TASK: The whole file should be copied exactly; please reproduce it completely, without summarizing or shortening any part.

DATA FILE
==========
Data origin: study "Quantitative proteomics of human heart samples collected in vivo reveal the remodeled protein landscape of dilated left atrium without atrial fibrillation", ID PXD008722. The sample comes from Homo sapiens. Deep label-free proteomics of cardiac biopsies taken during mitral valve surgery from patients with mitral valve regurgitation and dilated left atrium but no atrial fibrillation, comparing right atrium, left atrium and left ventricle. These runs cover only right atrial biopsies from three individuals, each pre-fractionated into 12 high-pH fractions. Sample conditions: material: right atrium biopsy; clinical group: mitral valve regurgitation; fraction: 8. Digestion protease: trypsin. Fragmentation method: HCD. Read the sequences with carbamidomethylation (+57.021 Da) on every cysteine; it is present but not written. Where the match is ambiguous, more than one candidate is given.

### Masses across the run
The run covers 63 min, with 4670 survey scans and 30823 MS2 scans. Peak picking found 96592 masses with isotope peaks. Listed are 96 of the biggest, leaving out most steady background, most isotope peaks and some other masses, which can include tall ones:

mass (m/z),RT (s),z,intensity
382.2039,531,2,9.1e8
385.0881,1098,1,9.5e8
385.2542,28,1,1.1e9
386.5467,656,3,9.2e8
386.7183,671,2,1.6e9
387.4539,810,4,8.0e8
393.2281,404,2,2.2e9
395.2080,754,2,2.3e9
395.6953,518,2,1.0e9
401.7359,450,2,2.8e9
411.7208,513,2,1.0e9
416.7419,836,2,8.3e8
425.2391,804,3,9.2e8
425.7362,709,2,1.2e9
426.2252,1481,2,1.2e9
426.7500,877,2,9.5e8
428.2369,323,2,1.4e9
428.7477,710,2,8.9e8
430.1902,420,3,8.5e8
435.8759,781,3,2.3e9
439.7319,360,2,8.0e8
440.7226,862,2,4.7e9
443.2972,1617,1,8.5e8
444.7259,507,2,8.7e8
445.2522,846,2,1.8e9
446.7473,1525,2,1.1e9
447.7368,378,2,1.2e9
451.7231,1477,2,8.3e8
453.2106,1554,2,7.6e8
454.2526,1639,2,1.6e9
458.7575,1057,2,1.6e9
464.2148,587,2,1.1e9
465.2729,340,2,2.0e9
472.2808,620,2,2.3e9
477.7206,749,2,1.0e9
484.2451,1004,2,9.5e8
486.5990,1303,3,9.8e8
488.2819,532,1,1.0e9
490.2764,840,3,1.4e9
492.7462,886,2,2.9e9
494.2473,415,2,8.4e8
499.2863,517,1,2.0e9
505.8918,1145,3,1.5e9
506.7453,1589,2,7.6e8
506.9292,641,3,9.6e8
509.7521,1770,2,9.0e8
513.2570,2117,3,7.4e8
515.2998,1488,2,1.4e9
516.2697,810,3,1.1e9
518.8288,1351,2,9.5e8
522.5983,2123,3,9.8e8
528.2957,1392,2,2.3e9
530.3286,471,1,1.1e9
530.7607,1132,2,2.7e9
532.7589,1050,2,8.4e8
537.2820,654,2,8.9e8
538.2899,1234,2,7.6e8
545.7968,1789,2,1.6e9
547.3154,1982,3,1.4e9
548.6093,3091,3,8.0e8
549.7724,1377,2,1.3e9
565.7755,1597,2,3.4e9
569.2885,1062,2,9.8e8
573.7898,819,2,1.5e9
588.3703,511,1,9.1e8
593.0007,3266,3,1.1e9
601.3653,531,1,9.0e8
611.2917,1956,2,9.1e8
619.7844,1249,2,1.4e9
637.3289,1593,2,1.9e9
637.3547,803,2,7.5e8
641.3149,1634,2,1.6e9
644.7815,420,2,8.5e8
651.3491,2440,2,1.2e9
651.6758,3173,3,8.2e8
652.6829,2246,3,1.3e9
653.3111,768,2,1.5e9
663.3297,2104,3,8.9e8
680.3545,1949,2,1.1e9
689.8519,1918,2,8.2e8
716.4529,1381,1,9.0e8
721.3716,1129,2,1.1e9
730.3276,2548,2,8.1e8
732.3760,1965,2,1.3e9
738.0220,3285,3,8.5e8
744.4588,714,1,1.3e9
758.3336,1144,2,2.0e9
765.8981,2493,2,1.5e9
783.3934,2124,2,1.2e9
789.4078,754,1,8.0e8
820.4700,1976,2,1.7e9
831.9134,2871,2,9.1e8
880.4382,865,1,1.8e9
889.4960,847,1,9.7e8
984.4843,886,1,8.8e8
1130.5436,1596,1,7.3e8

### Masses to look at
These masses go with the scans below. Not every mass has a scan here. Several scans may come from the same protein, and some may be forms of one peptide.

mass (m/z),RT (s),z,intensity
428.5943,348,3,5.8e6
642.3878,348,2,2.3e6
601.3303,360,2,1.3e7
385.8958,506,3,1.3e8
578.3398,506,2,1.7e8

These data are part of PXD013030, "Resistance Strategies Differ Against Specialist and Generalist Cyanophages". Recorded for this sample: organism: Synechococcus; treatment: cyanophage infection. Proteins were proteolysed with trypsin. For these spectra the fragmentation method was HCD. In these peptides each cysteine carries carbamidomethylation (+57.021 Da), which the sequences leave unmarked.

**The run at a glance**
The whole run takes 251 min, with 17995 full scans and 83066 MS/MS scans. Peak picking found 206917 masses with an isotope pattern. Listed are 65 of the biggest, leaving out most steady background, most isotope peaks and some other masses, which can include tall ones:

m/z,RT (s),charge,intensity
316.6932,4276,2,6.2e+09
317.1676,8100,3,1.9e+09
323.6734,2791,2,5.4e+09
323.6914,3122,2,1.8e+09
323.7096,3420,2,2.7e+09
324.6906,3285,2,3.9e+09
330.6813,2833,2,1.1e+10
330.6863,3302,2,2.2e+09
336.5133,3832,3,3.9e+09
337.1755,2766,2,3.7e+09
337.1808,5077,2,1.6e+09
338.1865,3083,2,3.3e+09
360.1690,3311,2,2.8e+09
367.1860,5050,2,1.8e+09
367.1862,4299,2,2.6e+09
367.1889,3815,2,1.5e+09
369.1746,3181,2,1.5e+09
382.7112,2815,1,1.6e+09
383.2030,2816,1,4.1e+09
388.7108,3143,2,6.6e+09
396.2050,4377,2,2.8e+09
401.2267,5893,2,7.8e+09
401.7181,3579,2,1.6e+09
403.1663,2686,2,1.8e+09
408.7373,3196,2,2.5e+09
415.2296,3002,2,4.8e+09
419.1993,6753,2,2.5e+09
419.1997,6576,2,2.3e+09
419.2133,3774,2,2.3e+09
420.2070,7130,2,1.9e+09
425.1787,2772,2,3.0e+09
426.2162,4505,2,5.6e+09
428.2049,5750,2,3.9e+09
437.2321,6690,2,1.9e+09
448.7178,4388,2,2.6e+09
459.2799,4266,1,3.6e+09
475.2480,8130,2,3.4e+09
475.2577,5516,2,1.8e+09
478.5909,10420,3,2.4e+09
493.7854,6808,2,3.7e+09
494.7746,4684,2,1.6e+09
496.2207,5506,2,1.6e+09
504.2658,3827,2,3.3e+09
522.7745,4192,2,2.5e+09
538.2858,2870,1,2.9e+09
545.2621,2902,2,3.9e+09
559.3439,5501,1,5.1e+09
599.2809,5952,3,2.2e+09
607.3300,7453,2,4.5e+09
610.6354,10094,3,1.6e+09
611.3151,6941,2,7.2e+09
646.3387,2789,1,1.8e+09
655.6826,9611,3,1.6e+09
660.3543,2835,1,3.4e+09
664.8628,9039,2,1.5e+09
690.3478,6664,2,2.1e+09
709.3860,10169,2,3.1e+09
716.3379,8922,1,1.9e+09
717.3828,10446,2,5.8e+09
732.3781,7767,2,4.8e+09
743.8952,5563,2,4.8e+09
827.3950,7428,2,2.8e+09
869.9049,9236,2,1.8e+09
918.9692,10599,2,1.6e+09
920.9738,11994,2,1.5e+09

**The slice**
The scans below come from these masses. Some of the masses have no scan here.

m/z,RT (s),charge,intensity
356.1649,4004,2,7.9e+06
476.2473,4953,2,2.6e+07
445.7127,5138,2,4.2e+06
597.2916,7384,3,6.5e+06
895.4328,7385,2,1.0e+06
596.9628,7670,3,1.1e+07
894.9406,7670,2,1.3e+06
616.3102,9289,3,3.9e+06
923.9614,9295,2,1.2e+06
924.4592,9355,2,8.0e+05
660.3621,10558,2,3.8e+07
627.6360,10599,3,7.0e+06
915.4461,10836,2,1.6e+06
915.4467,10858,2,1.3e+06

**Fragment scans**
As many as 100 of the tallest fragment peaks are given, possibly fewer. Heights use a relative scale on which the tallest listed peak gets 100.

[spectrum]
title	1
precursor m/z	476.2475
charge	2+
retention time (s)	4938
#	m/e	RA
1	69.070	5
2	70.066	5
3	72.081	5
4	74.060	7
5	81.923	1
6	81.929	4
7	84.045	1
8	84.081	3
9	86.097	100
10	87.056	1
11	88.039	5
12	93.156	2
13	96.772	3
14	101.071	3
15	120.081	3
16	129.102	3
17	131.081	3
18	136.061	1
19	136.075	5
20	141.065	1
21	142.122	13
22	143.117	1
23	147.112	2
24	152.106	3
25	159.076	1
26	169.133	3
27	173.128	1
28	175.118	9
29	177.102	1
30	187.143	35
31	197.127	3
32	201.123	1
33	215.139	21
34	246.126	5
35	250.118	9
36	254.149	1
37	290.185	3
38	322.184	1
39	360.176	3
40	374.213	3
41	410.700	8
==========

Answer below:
Data origin: study "Quantitative proteomics of human heart samples collected in vivo reveal the remodeled protein landscape of dilated left atrium without atrial fibrillation", ID PXD008722. The sample comes from Homo sapiens. Deep label-free proteomics of cardiac biopsies taken during mitral valve surgery from patients with mitral valve regurgitation and dilated left atrium but no atrial fibrillation, comparing right atrium, left atrium and left ventricle. These runs cover only right atrial biopsies from three individuals, each pre-fractionated into 12 high-pH fractions. Sample conditions: material: right atrium biopsy; clinical group: mitral valve regurgitation; fraction: 8. Digestion protease: trypsin. Fragmentation method: HCD. Read the sequences with carbamidomethylation (+57.021 Da) on every cysteine; it is present but not written. Where the match is ambiguous, more than one candidate is given.

### Masses across the run
The run covers 63 min, with 4670 survey scans and 30823 MS2 scans. Peak picking found 96592 masses with isotope peaks. Listed are 96 of the biggest, leaving out most steady background, most isotope peaks and some other masses, which can include tall ones:

mass (m/z),RT (s),z,intensity
382.2039,531,2,9.1e8
385.0881,1098,1,9.5e8
385.2542,28,1,1.1e9
386.5467,656,3,9.2e8
386.7183,671,2,1.6e9
387.4539,810,4,8.0e8
393.2281,404,2,2.2e9
395.2080,754,2,2.3e9
395.6953,518,2,1.0e9
401.7359,450,2,2.8e9
411.7208,513,2,1.0e9
416.7419,836,2,8.3e8
425.2391,804,3,9.2e8
425.7362,709,2,1.2e9
426.2252,1481,2,1.2e9
426.7500,877,2,9.5e8
428.2369,323,2,1.4e9
428.7477,710,2,8.9e8
430.1902,420,3,8.5e8
435.8759,781,3,2.3e9
439.7319,360,2,8.0e8
440.7226,862,2,4.7e9
443.2972,1617,1,8.5e8
444.7259,507,2,8.7e8
445.2522,846,2,1.8e9
446.7473,1525,2,1.1e9
447.7368,378,2,1.2e9
451.7231,1477,2,8.3e8
453.2106,1554,2,7.6e8
454.2526,1639,2,1.6e9
458.7575,1057,2,1.6e9
464.2148,587,2,1.1e9
465.2729,340,2,2.0e9
472.2808,620,2,2.3e9
477.7206,749,2,1.0e9
484.2451,1004,2,9.5e8
486.5990,1303,3,9.8e8
488.2819,532,1,1.0e9
490.2764,840,3,1.4e9
492.7462,886,2,2.9e9
494.2473,415,2,8.4e8
499.2863,517,1,2.0e9
505.8918,1145,3,1.5e9
506.7453,1589,2,7.6e8
506.9292,641,3,9.6e8
509.7521,1770,2,9.0e8
513.2570,2117,3,7.4e8
515.2998,1488,2,1.4e9
516.2697,810,3,1.1e9
518.8288,1351,2,9.5e8
522.5983,2123,3,9.8e8
528.2957,1392,2,2.3e9
530.3286,471,1,1.1e9
530.7607,1132,2,2.7e9
532.7589,1050,2,8.4e8
537.2820,654,2,8.9e8
538.2899,1234,2,7.6e8
545.7968,1789,2,1.6e9
547.3154,1982,3,1.4e9
548.6093,3091,3,8.0e8
549.7724,1377,2,1.3e9
565.7755,1597,2,3.4e9
569.2885,1062,2,9.8e8
573.7898,819,2,1.5e9
588.3703,511,1,9.1e8
593.0007,3266,3,1.1e9
601.3653,531,1,9.0e8
611.2917,1956,2,9.1e8
619.7844,1249,2,1.4e9
637.3289,1593,2,1.9e9
637.3547,803,2,7.5e8
641.3149,1634,2,1.6e9
644.7815,420,2,8.5e8
651.3491,2440,2,1.2e9
651.6758,3173,3,8.2e8
652.6829,2246,3,1.3e9
653.3111,768,2,1.5e9
663.3297,2104,3,8.9e8
680.3545,1949,2,1.1e9
689.8519,1918,2,8.2e8
716.4529,1381,1,9.0e8
721.3716,1129,2,1.1e9
730.3276,2548,2,8.1e8
732.3760,1965,2,1.3e9
738.0220,3285,3,8.5e8
744.4588,714,1,1.3e9
758.3336,1144,2,2.0e9
765.8981,2493,2,1.5e9
783.3934,2124,2,1.2e9
789.4078,754,1,8.0e8
820.4700,1976,2,1.7e9
831.9134,2871,2,9.1e8
880.4382,865,1,1.8e9
889.4960,847,1,9.7e8
984.4843,886,1,8.8e8
1130.5436,1596,1,7.3e8

### Masses to look at
These masses go with the scans below. Not every mass has a scan here. Several scans may come from the same protein, and some may be forms of one peptide.

mass (m/z),RT (s),z,intensity
428.5943,348,3,5.8e6
642.3878,348,2,2.3e6
601.3303,360,2,1.3e7
385.8958,506,3,1.3e8
578.3398,506,2,1.7e8

These data are part of PXD013030, "Resistance Strategies Differ Against Specialist and Generalist Cyanophages". Recorded for this sample: organism: Synechococcus; treatment: cyanophage infection. Proteins were proteolysed with trypsin. For these spectra the fragmentation method was HCD. In these peptides each cysteine carries carbamidomethylation (+57.021 Da), which the sequences leave unmarked.

**The run at a glance**
The whole run takes 251 min, with 17995 full scans and 83066 MS/MS scans. Peak picking found 206917 masses with an isotope pattern. Listed are 65 of the biggest, leaving out most steady background, most isotope peaks and some other masses, which can include tall ones:

m/z,RT (s),charge,intensity
316.6932,4276,2,6.2e+09
317.1676,8100,3,1.9e+09
323.6734,2791,2,5.4e+09
323.6914,3122,2,1.8e+09
323.7096,3420,2,2.7e+09
324.6906,3285,2,3.9e+09
330.6813,2833,2,1.1e+10
330.6863,3302,2,2.2e+09
336.5133,3832,3,3.9e+09
337.1755,2766,2,3.7e+09
337.1808,5077,2,1.6e+09
338.1865,3083,2,3.3e+09
360.1690,3311,2,2.8e+09
367.1860,5050,2,1.8e+09
367.1862,4299,2,2.6e+09
367.1889,3815,2,1.5e+09
369.1746,3181,2,1.5e+09
382.7112,2815,1,1.6e+09
383.2030,2816,1,4.1e+09
388.7108,3143,2,6.6e+09
396.2050,4377,2,2.8e+09
401.2267,5893,2,7.8e+09
401.7181,3579,2,1.6e+09
403.1663,2686,2,1.8e+09
408.7373,3196,2,2.5e+09
415.2296,3002,2,4.8e+09
419.1993,6753,2,2.5e+09
419.1997,6576,2,2.3e+09
419.2133,3774,2,2.3e+09
420.2070,7130,2,1.9e+09
425.1787,2772,2,3.0e+09
426.2162,4505,2,5.6e+09
428.2049,5750,2,3.9e+09
437.2321,6690,2,1.9e+09
448.7178,4388,2,2.6e+09
459.2799,4266,1,3.6e+09
475.2480,8130,2,3.4e+09
475.2577,5516,2,1.8e+09
478.5909,10420,3,2.4e+09
493.7854,6808,2,3.7e+09
494.7746,4684,2,1.6e+09
496.2207,5506,2,1.6e+09
504.2658,3827,2,3.3e+09
522.7745,4192,2,2.5e+09
538.2858,2870,1,2.9e+09
545.2621,2902,2,3.9e+09
559.3439,5501,1,5.1e+09
599.2809,5952,3,2.2e+09
607.3300,7453,2,4.5e+09
610.6354,10094,3,1.6e+09
611.3151,6941,2,7.2e+09
646.3387,2789,1,1.8e+09
655.6826,9611,3,1.6e+09
660.3543,2835,1,3.4e+09
664.8628,9039,2,1.5e+09
690.3478,6664,2,2.1e+09
709.3860,10169,2,3.1e+09
716.3379,8922,1,1.9e+09
717.3828,10446,2,5.8e+09
732.3781,7767,2,4.8e+09
743.8952,5563,2,4.8e+09
827.3950,7428,2,2.8e+09
869.9049,9236,2,1.8e+09
918.9692,10599,2,1.6e+09
920.9738,11994,2,1.5e+09

**The slice**
The scans below come from these masses. Some of the masses have no scan here.

m/z,RT (s),charge,intensity
356.1649,4004,2,7.9e+06
476.2473,4953,2,2.6e+07
445.7127,5138,2,4.2e+06
597.2916,7384,3,6.5e+06
895.4328,7385,2,1.0e+06
596.9628,7670,3,1.1e+07
894.9406,7670,2,1.3e+06
616.3102,9289,3,3.9e+06
923.9614,9295,2,1.2e+06
924.4592,9355,2,8.0e+05
660.3621,10558,2,3.8e+07
627.6360,10599,3,7.0e+06
915.4461,10836,2,1.6e+06
915.4467,10858,2,1.3e+06

**Fragment scans**
As many as 100 of the tallest fragment peaks are given, possibly fewer. Heights use a relative scale on which the tallest listed peak gets 100.

[spectrum]
title	1
precursor m/z	476.2475
charge	2+
retention time (s)	4938
#	m/e	RA
1	69.070	5
2	70.066	5
3	72.081	5
4	74.060	7
5	81.923	1
6	81.929	4
7	84.045	1
8	84.081	3
9	86.097	100
10	87.056	1
11	88.039	5
12	93.156	2
13	96.772	3
14	101.071	3
15	120.081	3
16	129.102	3
17	131.081	3
18	136.061	1
19	136.075	5
20	141.065	1
21	142.122	13
22	143.117	1
23	147.112	2
24	152.106	3
25	159.076	1
26	169.133	3
27	173.128	1
28	175.118	9
29	177.102	1
30	187.143	35
31	197.127	3
32	201.123	1
33	215.139	21
34	246.126	5
35	250.118	9
36	254.149	1
37	290.185	3
38	322.184	1
39	360.176	3
40	374.213	3
41	410.700	8